We're off to my old stomping grounds for a few days. We'll see friends, drive along the dusty roads of the valley, take in the sights at Fisherman's Wharf, walk the rough paths of the Carmel Mission. I love the plaza and garden there. I used to fantasize about having something similar at my home. If only the money and labor resources could materialize, which they never did.
I find that, having moved away, every piece of geography and every landmark there is imbued with deep emotion for me. I lived there in high school and for a few of years after that, and those years are already heady with the drama and growing pains of a young woman. My memory of those years is that I was deeply insecure, afraid of the wider world, and really just wanted to be rescued and kept safe. Safe from what? I suppose from having to make decisions and grow up.
I recently had a conversation with a couple of old mates from those days, and their memories of me are of a strong and confident young woman. "Cool," is what they said. They admired me from afar. I sure put on a good show. I suppose we all do, put on a good show that is. I think back to my first marriage and remember the absolute terror I felt right after our wedding day. I remember standing at the screen door off our little kitchen, the moonlight streaming in on a cold November night, choking down my tears because I didn't want to wake my husband. What a sad sight: a bereft young woman wailing at the moon while 20 feet away in another room, her husband sleeps.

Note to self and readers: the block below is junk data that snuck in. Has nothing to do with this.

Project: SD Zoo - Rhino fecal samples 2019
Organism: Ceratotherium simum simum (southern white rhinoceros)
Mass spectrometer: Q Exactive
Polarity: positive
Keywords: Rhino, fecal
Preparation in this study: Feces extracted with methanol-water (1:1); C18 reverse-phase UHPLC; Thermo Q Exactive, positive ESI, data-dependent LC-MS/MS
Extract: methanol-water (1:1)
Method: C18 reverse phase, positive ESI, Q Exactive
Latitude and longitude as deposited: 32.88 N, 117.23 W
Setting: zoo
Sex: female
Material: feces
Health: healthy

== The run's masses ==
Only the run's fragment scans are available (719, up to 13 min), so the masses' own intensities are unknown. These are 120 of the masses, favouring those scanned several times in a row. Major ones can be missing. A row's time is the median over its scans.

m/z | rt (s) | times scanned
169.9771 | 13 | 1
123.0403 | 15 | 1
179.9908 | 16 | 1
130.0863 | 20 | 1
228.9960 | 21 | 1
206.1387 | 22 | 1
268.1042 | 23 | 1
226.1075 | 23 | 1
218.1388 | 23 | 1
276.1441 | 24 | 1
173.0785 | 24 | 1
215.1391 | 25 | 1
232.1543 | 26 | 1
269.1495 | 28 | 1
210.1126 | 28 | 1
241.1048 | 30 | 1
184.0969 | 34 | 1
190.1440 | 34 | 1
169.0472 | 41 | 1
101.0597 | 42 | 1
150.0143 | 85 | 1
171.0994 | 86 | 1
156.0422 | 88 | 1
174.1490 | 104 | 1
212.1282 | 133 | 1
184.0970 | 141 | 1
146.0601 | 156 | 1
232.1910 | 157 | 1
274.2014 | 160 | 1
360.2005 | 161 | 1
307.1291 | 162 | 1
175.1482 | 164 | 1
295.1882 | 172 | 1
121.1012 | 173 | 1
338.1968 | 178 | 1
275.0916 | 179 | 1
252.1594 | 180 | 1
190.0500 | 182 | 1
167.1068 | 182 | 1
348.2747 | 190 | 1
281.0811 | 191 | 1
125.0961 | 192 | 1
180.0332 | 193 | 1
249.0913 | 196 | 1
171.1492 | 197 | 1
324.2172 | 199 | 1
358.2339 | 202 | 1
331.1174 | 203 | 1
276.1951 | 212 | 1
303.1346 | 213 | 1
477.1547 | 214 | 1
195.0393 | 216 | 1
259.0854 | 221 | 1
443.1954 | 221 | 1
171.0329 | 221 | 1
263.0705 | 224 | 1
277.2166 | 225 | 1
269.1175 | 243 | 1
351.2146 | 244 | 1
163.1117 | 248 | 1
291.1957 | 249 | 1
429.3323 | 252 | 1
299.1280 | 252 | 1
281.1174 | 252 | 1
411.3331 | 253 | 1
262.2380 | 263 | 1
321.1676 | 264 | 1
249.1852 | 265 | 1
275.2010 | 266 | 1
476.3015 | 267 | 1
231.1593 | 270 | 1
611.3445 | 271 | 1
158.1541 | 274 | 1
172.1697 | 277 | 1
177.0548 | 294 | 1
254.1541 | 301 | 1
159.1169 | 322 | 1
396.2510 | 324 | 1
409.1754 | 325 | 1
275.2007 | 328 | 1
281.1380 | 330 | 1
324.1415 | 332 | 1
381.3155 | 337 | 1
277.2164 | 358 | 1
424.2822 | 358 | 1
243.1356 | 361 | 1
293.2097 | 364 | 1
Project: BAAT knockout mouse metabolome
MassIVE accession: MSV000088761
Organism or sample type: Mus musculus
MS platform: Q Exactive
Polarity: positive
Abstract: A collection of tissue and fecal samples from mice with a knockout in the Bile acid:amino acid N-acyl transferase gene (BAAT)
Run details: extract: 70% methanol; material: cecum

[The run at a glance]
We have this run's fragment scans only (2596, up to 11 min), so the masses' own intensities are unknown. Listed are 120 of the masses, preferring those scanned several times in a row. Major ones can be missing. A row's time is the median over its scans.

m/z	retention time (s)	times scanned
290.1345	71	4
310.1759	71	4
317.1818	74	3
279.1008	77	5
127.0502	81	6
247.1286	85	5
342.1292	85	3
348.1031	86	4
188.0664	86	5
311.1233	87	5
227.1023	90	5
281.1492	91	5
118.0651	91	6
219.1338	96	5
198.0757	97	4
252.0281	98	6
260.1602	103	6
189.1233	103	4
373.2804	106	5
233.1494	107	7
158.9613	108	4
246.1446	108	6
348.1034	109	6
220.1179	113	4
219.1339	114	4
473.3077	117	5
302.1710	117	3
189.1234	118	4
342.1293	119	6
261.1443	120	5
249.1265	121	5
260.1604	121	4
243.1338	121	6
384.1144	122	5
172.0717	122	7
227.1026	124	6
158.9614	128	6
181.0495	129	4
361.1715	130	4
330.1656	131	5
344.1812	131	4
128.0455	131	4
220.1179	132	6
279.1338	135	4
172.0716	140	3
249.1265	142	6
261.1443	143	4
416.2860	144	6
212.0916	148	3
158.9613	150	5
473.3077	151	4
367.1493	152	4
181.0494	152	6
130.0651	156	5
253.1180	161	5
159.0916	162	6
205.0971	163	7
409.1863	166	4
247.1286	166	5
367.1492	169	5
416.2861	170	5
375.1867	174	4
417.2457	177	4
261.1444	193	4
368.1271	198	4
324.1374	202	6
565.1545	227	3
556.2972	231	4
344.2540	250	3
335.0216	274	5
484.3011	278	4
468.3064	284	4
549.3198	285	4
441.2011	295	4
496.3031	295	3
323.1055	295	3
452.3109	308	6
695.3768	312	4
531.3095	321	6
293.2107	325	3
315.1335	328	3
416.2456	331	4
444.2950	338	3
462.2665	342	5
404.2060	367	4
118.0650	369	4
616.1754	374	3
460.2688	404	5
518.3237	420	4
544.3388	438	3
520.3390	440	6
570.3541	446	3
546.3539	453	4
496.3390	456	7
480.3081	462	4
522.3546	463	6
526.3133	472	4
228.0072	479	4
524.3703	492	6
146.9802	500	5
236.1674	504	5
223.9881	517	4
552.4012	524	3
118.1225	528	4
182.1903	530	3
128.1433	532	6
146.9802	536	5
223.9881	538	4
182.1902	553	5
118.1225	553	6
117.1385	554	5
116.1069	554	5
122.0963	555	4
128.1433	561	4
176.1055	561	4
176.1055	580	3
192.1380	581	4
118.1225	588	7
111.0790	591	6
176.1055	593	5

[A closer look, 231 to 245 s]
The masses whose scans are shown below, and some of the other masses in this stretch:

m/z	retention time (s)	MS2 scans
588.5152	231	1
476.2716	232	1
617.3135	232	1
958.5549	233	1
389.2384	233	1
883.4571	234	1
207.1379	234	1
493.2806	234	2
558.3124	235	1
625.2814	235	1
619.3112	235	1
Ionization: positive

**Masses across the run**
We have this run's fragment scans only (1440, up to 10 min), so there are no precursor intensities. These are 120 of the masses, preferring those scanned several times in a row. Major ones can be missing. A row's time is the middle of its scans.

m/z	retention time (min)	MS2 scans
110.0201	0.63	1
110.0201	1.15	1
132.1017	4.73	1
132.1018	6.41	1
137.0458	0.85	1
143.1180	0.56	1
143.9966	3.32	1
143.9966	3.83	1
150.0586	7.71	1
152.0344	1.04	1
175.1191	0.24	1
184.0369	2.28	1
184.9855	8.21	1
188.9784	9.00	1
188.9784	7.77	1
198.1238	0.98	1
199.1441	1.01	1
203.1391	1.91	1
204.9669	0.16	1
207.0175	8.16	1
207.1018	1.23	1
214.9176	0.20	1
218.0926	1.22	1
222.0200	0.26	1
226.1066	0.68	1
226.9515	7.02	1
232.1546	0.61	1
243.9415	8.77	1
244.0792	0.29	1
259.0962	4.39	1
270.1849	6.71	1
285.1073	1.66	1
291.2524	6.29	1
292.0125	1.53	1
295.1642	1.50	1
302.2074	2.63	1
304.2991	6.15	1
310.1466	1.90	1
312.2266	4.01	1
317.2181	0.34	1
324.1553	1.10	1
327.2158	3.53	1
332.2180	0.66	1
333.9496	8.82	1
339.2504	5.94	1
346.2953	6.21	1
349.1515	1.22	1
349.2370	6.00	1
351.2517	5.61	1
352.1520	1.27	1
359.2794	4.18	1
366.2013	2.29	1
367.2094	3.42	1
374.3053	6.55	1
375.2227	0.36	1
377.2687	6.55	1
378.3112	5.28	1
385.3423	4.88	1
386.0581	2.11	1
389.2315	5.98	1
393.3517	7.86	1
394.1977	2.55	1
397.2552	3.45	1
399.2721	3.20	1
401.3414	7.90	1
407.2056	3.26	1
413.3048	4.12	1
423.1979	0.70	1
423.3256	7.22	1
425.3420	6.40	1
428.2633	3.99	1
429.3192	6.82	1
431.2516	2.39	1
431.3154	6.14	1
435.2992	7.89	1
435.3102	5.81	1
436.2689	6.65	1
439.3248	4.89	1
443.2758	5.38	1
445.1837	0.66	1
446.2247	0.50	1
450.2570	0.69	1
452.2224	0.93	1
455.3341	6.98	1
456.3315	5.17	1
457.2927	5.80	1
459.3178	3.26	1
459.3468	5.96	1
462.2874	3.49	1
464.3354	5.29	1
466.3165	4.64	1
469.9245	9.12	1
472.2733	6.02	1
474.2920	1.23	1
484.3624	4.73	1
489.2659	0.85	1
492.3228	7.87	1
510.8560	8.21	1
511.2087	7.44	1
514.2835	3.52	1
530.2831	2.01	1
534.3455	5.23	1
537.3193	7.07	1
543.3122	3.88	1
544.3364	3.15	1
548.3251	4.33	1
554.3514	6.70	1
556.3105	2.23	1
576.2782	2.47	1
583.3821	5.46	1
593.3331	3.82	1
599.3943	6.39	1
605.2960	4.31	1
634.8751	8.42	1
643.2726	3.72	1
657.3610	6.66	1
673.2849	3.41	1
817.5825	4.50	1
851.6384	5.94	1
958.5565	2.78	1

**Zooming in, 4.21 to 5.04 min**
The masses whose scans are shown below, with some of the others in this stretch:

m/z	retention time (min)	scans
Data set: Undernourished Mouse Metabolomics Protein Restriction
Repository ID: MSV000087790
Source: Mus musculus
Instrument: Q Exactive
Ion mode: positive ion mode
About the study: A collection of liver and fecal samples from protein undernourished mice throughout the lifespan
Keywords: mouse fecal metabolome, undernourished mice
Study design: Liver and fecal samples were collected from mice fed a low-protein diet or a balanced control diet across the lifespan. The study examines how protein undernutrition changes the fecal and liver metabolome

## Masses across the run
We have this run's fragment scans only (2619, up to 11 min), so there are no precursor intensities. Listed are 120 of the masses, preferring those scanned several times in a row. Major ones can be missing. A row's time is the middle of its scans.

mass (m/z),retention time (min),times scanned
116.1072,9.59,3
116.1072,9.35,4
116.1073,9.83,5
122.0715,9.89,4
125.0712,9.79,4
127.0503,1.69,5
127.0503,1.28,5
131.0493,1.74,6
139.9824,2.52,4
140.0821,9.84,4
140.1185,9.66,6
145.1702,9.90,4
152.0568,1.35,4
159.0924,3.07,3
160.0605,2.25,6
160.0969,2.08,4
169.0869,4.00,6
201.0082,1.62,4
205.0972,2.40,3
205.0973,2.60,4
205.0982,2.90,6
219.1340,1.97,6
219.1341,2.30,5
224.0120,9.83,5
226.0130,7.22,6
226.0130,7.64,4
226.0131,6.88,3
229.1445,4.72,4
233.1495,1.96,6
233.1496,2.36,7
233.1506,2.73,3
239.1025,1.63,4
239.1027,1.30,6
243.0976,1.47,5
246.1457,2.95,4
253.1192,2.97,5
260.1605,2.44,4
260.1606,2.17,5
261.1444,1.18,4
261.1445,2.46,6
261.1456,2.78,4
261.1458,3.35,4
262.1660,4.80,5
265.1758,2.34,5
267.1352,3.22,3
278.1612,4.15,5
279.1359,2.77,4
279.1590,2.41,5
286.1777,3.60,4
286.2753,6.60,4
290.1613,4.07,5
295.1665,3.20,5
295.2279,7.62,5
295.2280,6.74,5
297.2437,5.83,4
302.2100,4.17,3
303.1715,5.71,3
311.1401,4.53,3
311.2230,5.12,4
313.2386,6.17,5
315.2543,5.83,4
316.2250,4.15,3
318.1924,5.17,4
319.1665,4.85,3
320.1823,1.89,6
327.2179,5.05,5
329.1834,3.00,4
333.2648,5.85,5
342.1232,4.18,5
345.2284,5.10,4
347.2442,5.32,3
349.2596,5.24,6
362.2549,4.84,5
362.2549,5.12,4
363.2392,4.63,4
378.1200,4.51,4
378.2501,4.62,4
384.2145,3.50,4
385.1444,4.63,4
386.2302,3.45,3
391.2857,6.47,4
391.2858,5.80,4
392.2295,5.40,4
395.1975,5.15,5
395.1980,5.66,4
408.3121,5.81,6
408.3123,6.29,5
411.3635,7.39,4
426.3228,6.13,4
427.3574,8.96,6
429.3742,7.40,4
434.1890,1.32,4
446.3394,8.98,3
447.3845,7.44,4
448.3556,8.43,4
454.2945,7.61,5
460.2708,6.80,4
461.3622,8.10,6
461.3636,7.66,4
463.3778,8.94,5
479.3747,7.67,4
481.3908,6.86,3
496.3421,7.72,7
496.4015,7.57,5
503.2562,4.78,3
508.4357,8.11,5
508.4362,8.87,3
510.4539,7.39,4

I was a coward. I couldn't pull together the courage to say I'd made a terrible mistake and get myself out of that situation. I felt I had to live with it. He wasn't a bad person, after all. He just wasn't for me, and it wasn't my time to be attached to someone in this way. He was a pot head long before I knew that someone could be that lost in THC. All my friends smoked, what was the big deal? My fear and insecurity kept me from speaking out, moving out, and getting on with the business of discovering my own life.
If only I'd really been that cool, confident woman that others saw. I would not have spent over 10 years in a marriage that was a mistake. The irony was that it took the birth of our daughter to give me the strength to say "no more." I was willing to put up with "less than" but I didn't want her growing up watching me live that way. I was deeply unhappy and sniping at her father all the time. I was wishing he would just die and go away. I found out, through Al Anon, that this is a common fantasy when living with an addict or alcoholic. That they would die and the problem would be over.
So, I lived this life, put on my happy face for the photographs. I know there must have been some genuinely happy times. Must've been. Had to have been. But I can't recall them.
I did happily anticipate the birth of our daughter -- very much. I loved being pregnant and never felt
better in my life. I experienced many miscarriages and much sadness over the losses. This pregnancy was working and I was overjoyed. But I'll tell you something terrible: when I looked at the pee stick and saw it was positive, I cried. Not out of joy, but out of sorrow. I already knew this marriage wasn't going to last. That I was going to have to do this parenting thing alone.
Another terrible, lonely moment. Not so cool. Not so confident.